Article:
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Having More Facebook Friends Might Help You Live Longer

by
author image Hillary Eaton
Hillary Eaton is a writer and editor living in Los Angeles whose work has appeared in VICE, Refinery29, LA Weekly and Complex. She loves writing about food, entertainment, travel and style.
Having More Facebook Friends Might Help You Live Longer
Social media may actually lead to a longer life. Photo Credit Jacob Ammentorp Lund/iStock/Getty Images

If you’re big into social media, it turns out there may be a pretty great bonus to having lots of friends and followers: a longer life.

According to a new study put out by PNAS, online social integration has been associated with a decreased mortality rate. Meaning that having more friends on Facebook can actually make you live longer.

The study asserts that while these social lives exist within the online world, they actually carry the same real-world benefits of an active offline social life. Primarily, that leading an active and engaged social life can make you happier and healthier and therefore help you to live longer.

“We find that people with more friends online are less likely to die than their disconnected counterparts,” the study explains. “This evidence contradicts assertions that social media have had a net-negative impact on health.”

The New York Times outlines that the study was based on 12 million social-media profiles made available to the researchers by Facebook. The data was then cross-referenced with records from the California Department of Health.

The results were that people who moderately used Facebook were associated with the lowest mortality rate. Interestingly, though, while receiving friend requests was related to a lower mortality rate, requesting friends was not. The study also found that those who had moderate to large social networks lived longer than those who had small networks.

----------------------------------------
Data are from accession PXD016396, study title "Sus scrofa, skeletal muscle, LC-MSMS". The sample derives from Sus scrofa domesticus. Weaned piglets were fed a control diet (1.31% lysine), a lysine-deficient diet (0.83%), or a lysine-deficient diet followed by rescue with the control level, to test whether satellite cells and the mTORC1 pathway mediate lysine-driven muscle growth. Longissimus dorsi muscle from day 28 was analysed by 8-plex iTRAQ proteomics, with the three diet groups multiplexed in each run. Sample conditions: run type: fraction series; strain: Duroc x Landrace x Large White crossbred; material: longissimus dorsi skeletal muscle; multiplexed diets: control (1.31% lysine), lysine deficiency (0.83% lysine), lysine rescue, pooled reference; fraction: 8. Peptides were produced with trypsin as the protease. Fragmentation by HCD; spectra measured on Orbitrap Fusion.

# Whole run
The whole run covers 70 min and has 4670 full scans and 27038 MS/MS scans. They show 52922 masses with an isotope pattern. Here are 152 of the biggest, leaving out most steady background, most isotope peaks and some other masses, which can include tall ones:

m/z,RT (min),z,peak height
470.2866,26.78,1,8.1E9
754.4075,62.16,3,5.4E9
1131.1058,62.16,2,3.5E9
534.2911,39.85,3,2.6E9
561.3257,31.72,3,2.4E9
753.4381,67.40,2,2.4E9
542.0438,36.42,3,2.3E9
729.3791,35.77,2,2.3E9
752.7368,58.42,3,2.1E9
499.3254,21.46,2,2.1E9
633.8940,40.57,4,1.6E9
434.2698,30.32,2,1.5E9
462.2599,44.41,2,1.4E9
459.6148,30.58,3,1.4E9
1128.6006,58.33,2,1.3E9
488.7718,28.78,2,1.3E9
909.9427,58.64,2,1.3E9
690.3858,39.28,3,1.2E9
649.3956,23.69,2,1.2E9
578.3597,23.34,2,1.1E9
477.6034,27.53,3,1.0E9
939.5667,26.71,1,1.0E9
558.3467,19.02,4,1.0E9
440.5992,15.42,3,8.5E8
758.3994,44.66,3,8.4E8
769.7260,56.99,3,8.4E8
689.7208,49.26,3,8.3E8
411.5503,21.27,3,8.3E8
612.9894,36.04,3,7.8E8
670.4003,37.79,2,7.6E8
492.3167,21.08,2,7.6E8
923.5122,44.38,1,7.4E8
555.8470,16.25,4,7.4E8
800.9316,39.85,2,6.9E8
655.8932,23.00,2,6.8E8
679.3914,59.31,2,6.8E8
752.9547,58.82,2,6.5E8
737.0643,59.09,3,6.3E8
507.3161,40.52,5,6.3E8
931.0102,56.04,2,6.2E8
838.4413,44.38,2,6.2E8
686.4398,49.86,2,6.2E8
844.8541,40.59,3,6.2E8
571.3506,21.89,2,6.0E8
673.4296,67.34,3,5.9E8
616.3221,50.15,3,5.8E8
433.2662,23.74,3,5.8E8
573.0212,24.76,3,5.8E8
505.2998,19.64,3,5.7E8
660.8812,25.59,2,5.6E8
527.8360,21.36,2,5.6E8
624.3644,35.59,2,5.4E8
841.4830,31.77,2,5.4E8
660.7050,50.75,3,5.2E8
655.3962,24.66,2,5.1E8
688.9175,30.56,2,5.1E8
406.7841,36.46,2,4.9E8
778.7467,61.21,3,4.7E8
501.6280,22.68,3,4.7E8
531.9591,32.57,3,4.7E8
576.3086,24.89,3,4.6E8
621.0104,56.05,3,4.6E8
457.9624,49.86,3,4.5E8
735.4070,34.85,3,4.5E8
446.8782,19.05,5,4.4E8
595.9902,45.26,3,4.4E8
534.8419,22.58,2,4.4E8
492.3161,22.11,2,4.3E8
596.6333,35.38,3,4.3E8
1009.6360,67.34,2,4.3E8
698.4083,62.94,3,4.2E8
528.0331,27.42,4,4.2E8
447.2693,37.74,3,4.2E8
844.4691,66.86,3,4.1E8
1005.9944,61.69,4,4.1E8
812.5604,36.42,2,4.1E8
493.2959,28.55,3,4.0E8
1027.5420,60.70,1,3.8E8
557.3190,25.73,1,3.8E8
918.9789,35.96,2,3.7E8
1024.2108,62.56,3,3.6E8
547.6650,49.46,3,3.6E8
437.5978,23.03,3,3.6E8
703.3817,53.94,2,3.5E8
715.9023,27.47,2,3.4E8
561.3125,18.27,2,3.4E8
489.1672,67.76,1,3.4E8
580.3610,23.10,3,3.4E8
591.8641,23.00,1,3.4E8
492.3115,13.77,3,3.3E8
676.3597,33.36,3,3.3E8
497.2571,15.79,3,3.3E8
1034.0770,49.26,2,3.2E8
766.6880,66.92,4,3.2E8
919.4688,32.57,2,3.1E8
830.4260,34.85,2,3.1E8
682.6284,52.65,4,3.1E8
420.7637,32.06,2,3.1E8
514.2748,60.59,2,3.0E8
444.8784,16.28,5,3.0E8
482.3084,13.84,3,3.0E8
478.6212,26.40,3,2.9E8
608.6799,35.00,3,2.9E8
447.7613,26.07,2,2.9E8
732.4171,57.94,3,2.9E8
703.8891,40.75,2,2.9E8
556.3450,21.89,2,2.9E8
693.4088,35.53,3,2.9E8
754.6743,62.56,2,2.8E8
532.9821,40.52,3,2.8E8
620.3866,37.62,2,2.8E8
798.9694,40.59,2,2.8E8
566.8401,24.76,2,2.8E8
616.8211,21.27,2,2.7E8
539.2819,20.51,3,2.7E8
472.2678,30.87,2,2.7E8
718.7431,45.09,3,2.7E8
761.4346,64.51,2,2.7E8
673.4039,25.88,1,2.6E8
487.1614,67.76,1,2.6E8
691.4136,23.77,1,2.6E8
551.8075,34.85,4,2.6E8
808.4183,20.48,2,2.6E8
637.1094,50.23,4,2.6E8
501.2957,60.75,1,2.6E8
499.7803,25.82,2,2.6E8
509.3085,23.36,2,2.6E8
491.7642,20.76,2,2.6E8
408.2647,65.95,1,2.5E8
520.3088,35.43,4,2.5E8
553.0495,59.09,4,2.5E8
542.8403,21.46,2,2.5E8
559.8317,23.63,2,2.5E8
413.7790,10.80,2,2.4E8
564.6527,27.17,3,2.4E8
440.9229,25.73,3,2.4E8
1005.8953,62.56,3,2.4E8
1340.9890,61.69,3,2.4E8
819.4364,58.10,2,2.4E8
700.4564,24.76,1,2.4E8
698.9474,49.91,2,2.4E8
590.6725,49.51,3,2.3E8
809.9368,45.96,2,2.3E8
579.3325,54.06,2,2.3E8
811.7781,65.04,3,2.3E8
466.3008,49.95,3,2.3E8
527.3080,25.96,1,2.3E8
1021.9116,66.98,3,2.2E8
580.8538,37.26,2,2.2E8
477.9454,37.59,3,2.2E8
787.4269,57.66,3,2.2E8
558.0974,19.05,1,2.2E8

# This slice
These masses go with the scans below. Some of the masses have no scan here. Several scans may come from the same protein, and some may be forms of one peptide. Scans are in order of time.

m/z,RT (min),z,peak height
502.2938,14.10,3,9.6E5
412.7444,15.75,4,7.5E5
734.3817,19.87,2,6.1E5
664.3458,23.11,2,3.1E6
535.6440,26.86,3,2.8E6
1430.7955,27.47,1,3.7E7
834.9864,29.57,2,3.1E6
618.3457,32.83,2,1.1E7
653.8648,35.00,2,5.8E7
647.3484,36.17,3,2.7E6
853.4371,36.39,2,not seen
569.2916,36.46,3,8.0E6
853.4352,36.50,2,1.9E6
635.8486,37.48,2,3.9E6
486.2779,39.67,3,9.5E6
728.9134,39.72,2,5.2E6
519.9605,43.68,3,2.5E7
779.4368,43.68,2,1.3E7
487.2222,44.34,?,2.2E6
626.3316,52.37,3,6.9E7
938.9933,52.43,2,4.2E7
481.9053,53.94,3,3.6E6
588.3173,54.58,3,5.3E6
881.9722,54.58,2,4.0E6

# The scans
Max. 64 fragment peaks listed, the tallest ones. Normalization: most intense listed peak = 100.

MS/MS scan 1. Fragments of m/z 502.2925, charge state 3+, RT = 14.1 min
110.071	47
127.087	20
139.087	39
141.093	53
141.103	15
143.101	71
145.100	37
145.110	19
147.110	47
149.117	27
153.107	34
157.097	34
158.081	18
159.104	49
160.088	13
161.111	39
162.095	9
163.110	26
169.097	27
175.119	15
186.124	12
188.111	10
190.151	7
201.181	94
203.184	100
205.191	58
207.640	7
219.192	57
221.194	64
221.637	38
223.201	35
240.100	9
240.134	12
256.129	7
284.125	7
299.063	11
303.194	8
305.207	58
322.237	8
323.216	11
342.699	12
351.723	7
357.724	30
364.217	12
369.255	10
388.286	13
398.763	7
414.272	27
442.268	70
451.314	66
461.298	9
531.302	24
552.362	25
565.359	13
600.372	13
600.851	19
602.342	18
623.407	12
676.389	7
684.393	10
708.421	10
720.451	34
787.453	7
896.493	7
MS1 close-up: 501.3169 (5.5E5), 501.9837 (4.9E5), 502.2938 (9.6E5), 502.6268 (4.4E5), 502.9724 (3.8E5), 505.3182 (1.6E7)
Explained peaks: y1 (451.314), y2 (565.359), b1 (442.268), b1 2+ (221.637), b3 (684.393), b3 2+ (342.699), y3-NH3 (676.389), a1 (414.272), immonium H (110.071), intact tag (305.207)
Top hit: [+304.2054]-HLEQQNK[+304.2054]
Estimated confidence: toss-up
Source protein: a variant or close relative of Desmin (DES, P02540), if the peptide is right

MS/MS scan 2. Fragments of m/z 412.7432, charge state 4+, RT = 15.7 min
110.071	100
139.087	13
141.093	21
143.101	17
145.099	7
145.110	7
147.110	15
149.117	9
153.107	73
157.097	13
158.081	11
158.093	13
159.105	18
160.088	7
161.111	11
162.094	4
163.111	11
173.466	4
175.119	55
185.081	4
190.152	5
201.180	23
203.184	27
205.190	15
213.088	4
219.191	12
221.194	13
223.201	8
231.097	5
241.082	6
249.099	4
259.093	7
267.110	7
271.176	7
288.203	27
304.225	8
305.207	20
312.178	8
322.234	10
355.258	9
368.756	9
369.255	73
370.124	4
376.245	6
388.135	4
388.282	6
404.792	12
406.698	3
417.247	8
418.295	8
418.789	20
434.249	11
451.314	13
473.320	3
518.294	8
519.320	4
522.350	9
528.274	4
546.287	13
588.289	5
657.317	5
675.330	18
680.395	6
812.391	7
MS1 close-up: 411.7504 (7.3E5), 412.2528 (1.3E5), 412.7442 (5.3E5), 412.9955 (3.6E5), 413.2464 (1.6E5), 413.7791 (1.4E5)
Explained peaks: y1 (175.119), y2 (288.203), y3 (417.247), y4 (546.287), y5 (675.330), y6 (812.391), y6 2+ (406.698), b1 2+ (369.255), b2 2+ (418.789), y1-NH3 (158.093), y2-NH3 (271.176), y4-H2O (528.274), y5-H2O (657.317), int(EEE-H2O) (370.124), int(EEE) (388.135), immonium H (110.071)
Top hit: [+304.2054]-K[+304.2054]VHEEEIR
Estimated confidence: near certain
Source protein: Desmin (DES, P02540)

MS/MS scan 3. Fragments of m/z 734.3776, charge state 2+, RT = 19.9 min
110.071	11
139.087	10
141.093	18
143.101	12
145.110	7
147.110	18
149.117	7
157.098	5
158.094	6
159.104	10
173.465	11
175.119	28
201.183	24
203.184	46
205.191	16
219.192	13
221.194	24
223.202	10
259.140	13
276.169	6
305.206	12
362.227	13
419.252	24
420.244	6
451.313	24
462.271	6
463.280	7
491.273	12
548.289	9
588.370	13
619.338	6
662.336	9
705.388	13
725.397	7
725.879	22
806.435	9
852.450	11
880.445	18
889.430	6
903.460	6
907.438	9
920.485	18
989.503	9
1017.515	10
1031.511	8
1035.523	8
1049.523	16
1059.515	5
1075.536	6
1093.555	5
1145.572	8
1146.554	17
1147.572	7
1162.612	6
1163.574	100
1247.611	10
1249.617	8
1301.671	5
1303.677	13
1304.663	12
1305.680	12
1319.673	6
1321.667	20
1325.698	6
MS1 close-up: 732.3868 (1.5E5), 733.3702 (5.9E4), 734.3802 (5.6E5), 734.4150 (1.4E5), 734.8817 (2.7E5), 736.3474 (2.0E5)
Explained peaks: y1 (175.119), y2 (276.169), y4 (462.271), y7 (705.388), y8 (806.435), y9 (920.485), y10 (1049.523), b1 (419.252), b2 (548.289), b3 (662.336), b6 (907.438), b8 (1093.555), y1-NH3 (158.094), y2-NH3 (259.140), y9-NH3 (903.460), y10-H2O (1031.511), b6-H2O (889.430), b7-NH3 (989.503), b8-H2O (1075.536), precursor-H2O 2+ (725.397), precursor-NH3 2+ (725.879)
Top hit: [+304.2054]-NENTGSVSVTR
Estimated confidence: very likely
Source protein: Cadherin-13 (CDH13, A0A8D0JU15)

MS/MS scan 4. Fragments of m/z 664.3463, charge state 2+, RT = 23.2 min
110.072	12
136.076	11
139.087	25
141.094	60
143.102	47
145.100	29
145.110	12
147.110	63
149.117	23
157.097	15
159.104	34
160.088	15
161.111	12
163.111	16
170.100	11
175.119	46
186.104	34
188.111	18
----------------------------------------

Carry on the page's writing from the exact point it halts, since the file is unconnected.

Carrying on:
But it’s important to understand that this relationship is correlative and not cause and effect. Using Facebook isn’t going to make you any healthier, but having a large social network points to other aspects of health and happiness that can lead to a longer life.

It should also be noted that Facebook was largely involved in the making of this study. However, William Hobbs, a postdoctoral fellow at Northeastern University who worked on the study, told The New York Times that Facebook had no influence over their findings.

“We had some things in writing that they couldn’t interfere with the publication of the research no matter what the result was,” he said. He noted, though, that some at the company had been “pretty confident that we were going to find this result.’”

Perhaps even more importantly, Hobbs told the Times that this study still doesn’t mean they will make any recommendations when it comes to Facebook use. “At this point, we’re not making any recommendations on how people should use social media. It’s good to have a long track record of finding these relationships again and again before we start giving recommendations.”

What Do YOU Think?

Do you use Facebook? Do you feel like the amount of friends you have on Facebook correlates to how happy you are? How do you stay connected with friends? Let us know in the comments!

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